Those people have all read the newspaper editorials, letters to the editor in their hometown newspapers and other propaganda telling them that “carry permits and stand-your-ground laws will make blood run in the streets” and “Castle Doctrine means you can kill anyone you find in your home.” In the case of that last shibboleth, it’s the duty of all responsible firearms owners to educate these new shooters as to the truth.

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And the truth is, while our home is indeed our castle, it doesn’t mean we can have an execution chamber. The guy in Case Three simply had no excuse. I have no inside information on Case One and don’t know whether he deliberately murdered his girlfriend or became a victim of panic himself. But let’s look at Case Two.

The adult daughter lived elsewhere, had a key to her mother’s home and apparently came there at an unexpected time and awakened and alarmed her mom. In my classes, I ask the students, “How many of you have keys to your house out to friends, relatives, extended family?” Most hands go up. And I say, “We have to talk.” We all have to realize that the visiting relative may potentially arrive early or unexpectedly, or that a family member may have called a plumber or electrician to the house without telling us. That’s how we have the “intruder in the night” or “the strange man in the house when I got home.”

Tell anyone with a key to your house, “You must call ahead or at least knock. And if there’s no answer and you enter, loudly announce yourself.” The ability to identify the target is critical. When you have a defensive weapon in hand, have illumination. Would the now-bereaved mother in Case Two have fired the shot that killed her daughter if a powerful beam of light had shown her whom she was leveling her gun at? It’s most unlikely. This sort of tragedy could have been avoided altogether.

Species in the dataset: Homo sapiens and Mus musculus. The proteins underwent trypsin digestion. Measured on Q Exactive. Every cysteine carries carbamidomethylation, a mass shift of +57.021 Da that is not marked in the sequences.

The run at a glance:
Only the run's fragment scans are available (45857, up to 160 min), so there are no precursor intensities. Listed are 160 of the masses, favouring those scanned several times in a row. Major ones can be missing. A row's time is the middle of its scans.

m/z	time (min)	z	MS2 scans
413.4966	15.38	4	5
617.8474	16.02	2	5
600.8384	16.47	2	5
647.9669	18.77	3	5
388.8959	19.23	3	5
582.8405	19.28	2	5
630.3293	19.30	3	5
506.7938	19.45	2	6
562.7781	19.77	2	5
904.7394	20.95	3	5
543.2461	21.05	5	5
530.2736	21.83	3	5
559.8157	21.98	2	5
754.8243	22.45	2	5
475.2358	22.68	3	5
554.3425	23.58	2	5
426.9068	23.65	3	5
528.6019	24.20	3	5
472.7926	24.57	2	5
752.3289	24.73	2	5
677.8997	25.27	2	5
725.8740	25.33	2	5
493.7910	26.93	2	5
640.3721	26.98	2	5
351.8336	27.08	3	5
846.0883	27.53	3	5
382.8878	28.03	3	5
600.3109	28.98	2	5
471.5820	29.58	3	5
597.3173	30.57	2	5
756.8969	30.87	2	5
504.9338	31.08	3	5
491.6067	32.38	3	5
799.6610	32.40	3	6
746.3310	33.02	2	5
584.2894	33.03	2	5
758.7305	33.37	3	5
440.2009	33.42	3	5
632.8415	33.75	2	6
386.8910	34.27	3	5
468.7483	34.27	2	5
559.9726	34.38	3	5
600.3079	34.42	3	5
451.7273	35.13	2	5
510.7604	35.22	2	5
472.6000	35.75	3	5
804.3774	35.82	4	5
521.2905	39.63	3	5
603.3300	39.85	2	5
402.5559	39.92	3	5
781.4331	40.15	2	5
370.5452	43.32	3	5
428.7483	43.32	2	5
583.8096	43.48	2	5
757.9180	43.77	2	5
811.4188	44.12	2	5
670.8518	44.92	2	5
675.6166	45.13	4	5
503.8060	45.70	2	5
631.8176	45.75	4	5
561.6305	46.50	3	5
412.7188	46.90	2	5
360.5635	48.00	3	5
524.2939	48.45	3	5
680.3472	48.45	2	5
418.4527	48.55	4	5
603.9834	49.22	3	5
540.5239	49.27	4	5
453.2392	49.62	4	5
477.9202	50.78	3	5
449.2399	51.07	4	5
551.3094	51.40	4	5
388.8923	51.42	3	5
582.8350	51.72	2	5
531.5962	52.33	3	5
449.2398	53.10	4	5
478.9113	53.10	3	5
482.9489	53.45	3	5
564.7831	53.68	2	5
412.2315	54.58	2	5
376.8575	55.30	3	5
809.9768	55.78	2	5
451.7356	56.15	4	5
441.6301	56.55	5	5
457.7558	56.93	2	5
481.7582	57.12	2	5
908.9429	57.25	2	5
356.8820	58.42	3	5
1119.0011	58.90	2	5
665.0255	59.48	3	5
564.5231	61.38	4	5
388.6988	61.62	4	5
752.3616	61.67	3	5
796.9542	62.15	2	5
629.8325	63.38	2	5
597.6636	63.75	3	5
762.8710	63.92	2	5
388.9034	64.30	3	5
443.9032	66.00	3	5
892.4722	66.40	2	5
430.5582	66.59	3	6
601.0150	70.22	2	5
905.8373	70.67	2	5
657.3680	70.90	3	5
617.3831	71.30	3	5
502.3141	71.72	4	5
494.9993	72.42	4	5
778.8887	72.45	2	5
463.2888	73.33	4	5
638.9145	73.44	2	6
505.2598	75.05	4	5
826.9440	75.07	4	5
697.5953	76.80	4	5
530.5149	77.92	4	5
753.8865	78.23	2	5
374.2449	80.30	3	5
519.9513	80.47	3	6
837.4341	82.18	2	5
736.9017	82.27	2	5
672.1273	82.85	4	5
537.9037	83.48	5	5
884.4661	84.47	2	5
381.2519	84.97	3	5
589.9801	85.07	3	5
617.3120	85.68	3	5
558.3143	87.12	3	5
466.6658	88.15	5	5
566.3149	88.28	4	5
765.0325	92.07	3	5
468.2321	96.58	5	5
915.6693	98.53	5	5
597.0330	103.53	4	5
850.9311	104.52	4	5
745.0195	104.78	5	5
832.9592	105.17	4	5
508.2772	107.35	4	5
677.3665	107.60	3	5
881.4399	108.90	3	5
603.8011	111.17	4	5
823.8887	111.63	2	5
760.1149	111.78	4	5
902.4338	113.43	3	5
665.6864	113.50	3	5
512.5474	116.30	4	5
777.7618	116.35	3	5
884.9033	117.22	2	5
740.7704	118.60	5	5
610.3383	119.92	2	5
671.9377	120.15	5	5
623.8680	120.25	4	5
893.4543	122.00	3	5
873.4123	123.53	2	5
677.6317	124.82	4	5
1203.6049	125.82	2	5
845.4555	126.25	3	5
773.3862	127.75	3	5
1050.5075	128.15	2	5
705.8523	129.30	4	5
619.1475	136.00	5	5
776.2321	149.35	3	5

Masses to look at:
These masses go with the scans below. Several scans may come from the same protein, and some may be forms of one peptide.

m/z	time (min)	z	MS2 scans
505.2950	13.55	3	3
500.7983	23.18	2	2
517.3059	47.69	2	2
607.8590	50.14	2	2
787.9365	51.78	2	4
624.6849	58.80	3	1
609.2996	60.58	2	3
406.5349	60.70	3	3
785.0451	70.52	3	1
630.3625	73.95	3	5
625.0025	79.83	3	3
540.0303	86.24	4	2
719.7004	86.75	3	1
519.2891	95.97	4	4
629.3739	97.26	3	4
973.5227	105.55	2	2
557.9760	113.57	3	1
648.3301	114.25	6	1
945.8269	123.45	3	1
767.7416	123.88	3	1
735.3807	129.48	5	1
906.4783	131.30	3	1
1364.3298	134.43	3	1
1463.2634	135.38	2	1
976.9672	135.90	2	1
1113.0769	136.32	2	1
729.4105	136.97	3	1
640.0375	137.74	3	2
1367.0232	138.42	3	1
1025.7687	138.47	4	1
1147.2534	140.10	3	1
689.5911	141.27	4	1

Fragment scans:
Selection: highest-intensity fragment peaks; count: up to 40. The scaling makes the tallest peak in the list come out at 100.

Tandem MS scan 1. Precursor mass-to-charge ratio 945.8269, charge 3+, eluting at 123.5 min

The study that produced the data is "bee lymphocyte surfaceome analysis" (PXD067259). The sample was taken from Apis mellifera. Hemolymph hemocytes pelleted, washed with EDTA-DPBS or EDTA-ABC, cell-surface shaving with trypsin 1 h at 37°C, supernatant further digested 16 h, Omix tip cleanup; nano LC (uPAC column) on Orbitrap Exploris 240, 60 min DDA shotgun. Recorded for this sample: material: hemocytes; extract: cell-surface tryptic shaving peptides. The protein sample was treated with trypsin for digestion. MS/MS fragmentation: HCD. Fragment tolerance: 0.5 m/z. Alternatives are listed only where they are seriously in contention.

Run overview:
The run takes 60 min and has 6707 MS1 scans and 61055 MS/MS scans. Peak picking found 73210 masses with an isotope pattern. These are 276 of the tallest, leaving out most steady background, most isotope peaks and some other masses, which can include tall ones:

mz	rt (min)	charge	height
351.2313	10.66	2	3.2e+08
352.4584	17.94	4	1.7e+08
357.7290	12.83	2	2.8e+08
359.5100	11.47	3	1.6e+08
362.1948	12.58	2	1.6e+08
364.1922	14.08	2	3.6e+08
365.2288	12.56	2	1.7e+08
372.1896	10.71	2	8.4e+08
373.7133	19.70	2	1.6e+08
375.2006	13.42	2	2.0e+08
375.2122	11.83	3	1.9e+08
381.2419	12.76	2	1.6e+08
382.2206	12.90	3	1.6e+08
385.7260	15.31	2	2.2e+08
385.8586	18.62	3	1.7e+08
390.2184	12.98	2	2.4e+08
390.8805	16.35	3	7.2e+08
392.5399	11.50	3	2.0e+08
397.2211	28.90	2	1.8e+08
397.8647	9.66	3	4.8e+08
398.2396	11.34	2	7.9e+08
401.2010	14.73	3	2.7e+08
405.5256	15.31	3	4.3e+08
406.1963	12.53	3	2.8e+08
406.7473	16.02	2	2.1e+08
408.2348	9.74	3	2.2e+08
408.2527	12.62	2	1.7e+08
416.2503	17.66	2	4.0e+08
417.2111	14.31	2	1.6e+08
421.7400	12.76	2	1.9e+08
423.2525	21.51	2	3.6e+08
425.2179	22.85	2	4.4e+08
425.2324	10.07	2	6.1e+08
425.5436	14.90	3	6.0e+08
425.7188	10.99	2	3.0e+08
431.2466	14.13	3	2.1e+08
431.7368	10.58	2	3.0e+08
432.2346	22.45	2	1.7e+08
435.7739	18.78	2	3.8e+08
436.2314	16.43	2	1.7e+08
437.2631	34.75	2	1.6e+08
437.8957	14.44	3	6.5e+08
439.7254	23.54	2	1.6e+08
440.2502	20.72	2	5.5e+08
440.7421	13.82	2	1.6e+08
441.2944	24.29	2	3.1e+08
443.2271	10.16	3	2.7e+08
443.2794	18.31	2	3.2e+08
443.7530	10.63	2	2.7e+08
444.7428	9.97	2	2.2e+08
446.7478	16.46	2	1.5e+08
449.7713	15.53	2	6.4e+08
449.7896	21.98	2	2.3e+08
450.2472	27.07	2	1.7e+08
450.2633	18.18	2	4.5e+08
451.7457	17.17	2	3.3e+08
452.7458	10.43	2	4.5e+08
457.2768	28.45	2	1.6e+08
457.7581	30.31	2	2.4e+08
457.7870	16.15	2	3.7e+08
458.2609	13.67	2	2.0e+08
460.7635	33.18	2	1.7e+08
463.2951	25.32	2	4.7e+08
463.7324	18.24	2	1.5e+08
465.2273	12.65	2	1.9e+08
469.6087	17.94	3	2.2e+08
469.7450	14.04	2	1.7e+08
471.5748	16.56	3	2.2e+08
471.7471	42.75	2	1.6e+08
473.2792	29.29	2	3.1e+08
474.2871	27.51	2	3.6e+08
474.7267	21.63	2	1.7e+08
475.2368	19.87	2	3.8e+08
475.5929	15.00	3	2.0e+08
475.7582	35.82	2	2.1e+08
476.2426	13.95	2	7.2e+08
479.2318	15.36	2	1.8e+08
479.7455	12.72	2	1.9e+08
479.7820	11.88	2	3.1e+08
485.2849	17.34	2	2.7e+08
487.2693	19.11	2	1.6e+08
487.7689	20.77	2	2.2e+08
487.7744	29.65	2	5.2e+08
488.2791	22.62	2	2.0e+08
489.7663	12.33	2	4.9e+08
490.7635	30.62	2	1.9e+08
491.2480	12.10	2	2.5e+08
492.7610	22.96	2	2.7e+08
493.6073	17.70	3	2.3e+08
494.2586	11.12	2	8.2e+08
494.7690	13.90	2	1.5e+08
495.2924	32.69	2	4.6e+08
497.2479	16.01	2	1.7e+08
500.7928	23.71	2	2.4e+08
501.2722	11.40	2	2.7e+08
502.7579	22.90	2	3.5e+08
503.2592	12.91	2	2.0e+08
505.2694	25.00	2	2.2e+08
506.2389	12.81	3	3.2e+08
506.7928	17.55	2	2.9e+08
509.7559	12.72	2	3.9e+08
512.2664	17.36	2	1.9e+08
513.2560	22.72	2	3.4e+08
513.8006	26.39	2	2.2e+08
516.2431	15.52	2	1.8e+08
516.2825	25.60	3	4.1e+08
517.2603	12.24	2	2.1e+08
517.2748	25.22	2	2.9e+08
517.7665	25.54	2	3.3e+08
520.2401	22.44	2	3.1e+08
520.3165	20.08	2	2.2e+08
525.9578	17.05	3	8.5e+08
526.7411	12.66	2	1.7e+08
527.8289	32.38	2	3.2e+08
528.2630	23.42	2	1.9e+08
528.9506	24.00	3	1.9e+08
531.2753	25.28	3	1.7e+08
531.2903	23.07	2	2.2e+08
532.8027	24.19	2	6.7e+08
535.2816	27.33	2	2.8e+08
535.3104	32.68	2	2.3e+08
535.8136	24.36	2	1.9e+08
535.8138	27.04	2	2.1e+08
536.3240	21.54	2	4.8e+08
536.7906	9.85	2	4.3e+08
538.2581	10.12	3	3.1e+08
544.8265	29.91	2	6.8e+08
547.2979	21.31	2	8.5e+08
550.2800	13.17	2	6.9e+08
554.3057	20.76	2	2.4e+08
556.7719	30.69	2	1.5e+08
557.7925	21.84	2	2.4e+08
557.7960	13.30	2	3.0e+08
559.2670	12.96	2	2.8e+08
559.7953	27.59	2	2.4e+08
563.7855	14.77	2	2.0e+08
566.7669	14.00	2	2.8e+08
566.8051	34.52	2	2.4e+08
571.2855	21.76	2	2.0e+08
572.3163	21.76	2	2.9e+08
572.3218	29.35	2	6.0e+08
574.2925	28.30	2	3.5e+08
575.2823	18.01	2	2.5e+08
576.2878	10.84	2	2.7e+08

Light The Night


I strongly recommend that when you have a gun, whether it’s at your bedside or for concealed carry, that you have an illumination source. The weapon-mounted light is hugely popular among police, increasingly popular in the armed citizen sector for home defense and, thanks to more compact technology, even concealed carry. Whether you have a weapon light on your home-defense gun or not, you definitely want a separate, powerful and easily controlled flashlight readily at hand beside your handgun. We can never forget that when we search with a light mounted on a firearm, we’re pointing a loaded gun at everything we look at. Point at a person who, unknown to you, is an invited guest and you may find yourself facing a charge of felony aggravated assault. The flashlight alone, with the handgun discreetly separate, can keep that from happening.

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Proper handling of suspected intrusions can save lives. Let me close with Case Four. Not long after taking one of my courses, a graduate called to thank me. He and his wife live alone, and on the night in question they were awakened by the sound of the front door opening.

He told me, “I used to be one of those guys you talk about whose plan is to shoot any stranger they find in their house. I did what you told me and took a cover position with my pistol in one hand and a flashlight in the other. When I saw him in the dark, I beamed him as I said, ‘Don’t move!’ He turned out to be my brother-in-law.”

The young man had a key to the house and was expected to come visit for the weekend to spend his spring break, but he had finished his exams early, got a ride there and, arriving very late, intended to “crash” on their couch and surprise them. As they say at the Holiday Inn, “the best surprise is no surprise.” That was certainly true in this Case Four, where potential tragedy was averted with simple common-sense tactics.